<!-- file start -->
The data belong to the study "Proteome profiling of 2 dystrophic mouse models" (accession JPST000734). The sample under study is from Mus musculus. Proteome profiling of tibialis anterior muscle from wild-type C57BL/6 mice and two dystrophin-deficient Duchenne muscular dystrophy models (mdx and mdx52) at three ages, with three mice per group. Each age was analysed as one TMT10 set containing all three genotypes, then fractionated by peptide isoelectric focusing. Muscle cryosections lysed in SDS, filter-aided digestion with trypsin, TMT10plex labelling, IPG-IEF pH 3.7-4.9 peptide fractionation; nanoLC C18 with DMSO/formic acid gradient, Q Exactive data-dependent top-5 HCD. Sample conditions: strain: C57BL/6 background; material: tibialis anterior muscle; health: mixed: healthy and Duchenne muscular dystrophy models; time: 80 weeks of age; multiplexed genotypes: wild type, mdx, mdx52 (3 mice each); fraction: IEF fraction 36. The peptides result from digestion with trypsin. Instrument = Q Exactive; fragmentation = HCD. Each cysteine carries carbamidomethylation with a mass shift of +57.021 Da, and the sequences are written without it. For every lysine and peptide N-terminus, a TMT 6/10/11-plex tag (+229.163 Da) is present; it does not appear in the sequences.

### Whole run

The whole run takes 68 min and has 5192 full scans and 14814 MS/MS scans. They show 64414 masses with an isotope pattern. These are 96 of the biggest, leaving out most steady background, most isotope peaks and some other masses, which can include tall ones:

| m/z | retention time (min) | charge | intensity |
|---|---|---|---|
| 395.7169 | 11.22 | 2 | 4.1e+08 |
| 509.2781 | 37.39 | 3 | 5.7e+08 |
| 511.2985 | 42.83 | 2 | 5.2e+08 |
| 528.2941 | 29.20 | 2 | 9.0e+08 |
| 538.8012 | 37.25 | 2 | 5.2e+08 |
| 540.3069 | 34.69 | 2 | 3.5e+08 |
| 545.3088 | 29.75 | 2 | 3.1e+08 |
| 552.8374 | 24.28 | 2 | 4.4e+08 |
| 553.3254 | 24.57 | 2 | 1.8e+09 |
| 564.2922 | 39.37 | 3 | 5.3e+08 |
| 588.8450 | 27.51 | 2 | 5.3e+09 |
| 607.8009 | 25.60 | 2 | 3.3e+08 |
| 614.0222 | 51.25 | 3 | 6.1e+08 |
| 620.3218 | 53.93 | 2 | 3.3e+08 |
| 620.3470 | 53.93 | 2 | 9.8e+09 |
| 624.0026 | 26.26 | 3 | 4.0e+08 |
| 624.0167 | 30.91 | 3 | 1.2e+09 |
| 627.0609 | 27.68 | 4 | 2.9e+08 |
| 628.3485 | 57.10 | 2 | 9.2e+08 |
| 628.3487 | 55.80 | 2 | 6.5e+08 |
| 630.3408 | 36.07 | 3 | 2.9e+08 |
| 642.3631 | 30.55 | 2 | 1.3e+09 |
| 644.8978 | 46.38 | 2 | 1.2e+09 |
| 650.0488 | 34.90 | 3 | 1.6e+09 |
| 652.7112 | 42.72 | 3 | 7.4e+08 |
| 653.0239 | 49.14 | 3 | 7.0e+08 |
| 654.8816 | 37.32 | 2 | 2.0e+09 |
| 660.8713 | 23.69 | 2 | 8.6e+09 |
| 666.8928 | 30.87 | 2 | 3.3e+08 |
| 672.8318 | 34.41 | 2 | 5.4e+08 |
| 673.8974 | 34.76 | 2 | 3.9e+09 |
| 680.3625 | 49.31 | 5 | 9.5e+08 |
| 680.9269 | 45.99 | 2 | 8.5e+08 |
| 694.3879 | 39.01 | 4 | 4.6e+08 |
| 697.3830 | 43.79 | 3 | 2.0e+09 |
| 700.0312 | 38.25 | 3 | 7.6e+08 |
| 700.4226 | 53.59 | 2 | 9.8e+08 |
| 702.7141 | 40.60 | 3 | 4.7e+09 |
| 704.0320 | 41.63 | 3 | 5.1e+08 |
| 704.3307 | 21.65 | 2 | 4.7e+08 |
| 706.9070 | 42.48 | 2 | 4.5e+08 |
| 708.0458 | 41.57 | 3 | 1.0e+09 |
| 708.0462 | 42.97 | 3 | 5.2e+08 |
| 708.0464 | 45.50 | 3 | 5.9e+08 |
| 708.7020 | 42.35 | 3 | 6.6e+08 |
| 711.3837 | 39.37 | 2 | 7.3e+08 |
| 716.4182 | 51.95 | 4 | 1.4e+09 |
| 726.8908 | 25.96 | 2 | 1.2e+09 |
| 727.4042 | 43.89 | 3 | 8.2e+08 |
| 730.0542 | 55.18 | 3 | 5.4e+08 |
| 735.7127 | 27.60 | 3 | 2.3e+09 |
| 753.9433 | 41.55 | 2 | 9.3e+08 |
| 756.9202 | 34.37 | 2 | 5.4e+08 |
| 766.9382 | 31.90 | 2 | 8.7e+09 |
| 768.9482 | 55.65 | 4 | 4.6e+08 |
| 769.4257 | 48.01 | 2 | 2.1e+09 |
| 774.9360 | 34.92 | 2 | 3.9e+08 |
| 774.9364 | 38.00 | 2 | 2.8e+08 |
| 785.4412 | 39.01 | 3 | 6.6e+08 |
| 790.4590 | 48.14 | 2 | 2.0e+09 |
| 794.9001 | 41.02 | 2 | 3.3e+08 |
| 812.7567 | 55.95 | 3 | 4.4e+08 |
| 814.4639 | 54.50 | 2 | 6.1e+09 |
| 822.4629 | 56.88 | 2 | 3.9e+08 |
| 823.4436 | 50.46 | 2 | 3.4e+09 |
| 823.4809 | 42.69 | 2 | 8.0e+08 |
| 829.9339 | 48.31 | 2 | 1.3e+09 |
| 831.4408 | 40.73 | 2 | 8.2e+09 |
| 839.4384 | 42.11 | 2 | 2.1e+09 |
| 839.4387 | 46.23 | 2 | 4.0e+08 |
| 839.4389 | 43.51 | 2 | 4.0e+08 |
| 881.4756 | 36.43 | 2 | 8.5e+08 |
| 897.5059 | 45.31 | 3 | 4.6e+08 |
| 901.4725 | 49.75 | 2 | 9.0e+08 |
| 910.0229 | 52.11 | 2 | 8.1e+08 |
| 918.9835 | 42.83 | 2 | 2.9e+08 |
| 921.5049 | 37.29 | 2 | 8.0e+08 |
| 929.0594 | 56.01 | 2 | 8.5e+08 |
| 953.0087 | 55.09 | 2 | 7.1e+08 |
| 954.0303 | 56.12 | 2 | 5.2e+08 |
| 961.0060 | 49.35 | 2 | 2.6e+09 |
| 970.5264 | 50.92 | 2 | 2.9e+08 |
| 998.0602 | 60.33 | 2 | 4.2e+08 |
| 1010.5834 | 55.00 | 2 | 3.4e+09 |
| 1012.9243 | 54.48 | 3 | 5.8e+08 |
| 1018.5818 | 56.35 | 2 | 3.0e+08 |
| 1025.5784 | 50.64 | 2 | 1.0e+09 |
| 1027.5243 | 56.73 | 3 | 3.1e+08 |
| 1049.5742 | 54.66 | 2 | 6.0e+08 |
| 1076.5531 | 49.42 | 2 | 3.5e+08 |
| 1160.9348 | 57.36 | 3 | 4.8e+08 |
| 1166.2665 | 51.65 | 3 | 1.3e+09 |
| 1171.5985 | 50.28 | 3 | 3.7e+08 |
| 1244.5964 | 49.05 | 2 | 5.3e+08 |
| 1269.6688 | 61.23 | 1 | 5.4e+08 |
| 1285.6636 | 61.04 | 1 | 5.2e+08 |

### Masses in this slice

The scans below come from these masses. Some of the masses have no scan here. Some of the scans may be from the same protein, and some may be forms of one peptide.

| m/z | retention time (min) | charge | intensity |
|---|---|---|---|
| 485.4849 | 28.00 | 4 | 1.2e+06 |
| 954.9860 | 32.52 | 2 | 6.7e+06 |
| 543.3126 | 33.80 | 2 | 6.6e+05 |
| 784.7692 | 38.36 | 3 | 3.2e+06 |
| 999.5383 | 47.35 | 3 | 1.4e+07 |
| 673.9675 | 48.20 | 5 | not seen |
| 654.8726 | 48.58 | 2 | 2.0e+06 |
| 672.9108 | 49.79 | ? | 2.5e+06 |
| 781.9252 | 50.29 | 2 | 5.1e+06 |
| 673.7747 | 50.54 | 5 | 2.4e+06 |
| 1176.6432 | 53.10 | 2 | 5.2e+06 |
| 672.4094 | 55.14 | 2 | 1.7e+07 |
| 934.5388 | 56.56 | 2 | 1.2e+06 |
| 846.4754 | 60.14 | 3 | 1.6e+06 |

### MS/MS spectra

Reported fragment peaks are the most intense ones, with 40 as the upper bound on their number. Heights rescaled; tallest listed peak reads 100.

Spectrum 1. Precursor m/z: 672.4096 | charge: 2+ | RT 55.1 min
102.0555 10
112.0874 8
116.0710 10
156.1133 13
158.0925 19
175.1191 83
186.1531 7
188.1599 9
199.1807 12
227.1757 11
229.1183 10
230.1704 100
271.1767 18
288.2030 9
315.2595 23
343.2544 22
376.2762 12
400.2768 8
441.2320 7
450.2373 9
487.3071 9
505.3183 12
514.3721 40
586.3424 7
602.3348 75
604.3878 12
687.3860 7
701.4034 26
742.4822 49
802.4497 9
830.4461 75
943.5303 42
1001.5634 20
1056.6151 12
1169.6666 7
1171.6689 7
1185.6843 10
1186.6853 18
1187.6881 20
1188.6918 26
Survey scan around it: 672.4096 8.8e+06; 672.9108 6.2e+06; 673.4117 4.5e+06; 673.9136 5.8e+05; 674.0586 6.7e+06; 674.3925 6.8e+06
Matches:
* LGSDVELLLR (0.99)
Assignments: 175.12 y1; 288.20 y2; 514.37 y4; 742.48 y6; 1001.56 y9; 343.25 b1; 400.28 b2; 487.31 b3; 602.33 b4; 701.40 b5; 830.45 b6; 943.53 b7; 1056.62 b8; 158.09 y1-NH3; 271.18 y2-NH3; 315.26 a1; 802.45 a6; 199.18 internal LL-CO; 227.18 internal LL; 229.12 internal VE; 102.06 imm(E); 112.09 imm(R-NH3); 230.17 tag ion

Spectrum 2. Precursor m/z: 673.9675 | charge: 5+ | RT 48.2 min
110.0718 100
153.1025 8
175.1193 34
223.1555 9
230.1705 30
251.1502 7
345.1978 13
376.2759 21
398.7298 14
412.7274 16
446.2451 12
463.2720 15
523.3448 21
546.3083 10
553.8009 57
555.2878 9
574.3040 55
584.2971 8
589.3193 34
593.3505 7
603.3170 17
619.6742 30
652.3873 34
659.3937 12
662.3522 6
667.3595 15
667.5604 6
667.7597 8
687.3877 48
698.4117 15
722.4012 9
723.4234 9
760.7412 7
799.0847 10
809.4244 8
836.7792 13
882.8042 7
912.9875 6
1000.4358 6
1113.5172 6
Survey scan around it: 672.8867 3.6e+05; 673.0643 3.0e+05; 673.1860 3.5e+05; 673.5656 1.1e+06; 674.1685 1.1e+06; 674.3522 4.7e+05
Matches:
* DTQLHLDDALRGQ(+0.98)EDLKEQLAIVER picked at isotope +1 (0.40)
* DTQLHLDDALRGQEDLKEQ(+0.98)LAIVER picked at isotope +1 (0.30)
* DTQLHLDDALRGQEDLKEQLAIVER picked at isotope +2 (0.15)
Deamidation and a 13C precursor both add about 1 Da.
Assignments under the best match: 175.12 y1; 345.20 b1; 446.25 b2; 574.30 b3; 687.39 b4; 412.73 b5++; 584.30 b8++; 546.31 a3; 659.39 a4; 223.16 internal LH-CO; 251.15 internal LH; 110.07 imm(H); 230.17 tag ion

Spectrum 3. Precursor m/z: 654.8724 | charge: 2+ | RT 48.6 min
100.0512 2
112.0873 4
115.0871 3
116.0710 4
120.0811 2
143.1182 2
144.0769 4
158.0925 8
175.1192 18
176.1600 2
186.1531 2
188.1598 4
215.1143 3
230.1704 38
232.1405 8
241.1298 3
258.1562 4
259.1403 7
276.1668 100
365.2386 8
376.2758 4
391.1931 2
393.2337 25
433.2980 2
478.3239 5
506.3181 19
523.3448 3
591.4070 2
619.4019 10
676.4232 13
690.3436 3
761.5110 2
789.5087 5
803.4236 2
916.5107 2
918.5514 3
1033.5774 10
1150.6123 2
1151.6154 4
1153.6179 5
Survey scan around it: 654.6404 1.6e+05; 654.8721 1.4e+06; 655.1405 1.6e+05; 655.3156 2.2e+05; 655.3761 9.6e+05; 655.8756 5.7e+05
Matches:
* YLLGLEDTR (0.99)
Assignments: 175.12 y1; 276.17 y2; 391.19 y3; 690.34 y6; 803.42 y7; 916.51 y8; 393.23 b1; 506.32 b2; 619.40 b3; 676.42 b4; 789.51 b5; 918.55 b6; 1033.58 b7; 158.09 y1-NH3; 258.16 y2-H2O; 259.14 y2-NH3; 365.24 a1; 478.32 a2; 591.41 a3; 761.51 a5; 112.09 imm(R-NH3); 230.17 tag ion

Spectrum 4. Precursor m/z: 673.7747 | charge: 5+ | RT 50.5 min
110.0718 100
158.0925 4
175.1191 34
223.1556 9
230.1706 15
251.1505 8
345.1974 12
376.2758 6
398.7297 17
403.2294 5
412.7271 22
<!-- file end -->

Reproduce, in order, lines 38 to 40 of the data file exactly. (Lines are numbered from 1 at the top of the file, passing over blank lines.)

| 680.9269 | 45.99 | 2 | 8.5e+08 |
| 694.3879 | 39.01 | 4 | 4.6e+08 |
| 697.3830 | 43.79 | 3 | 2.0e+09 |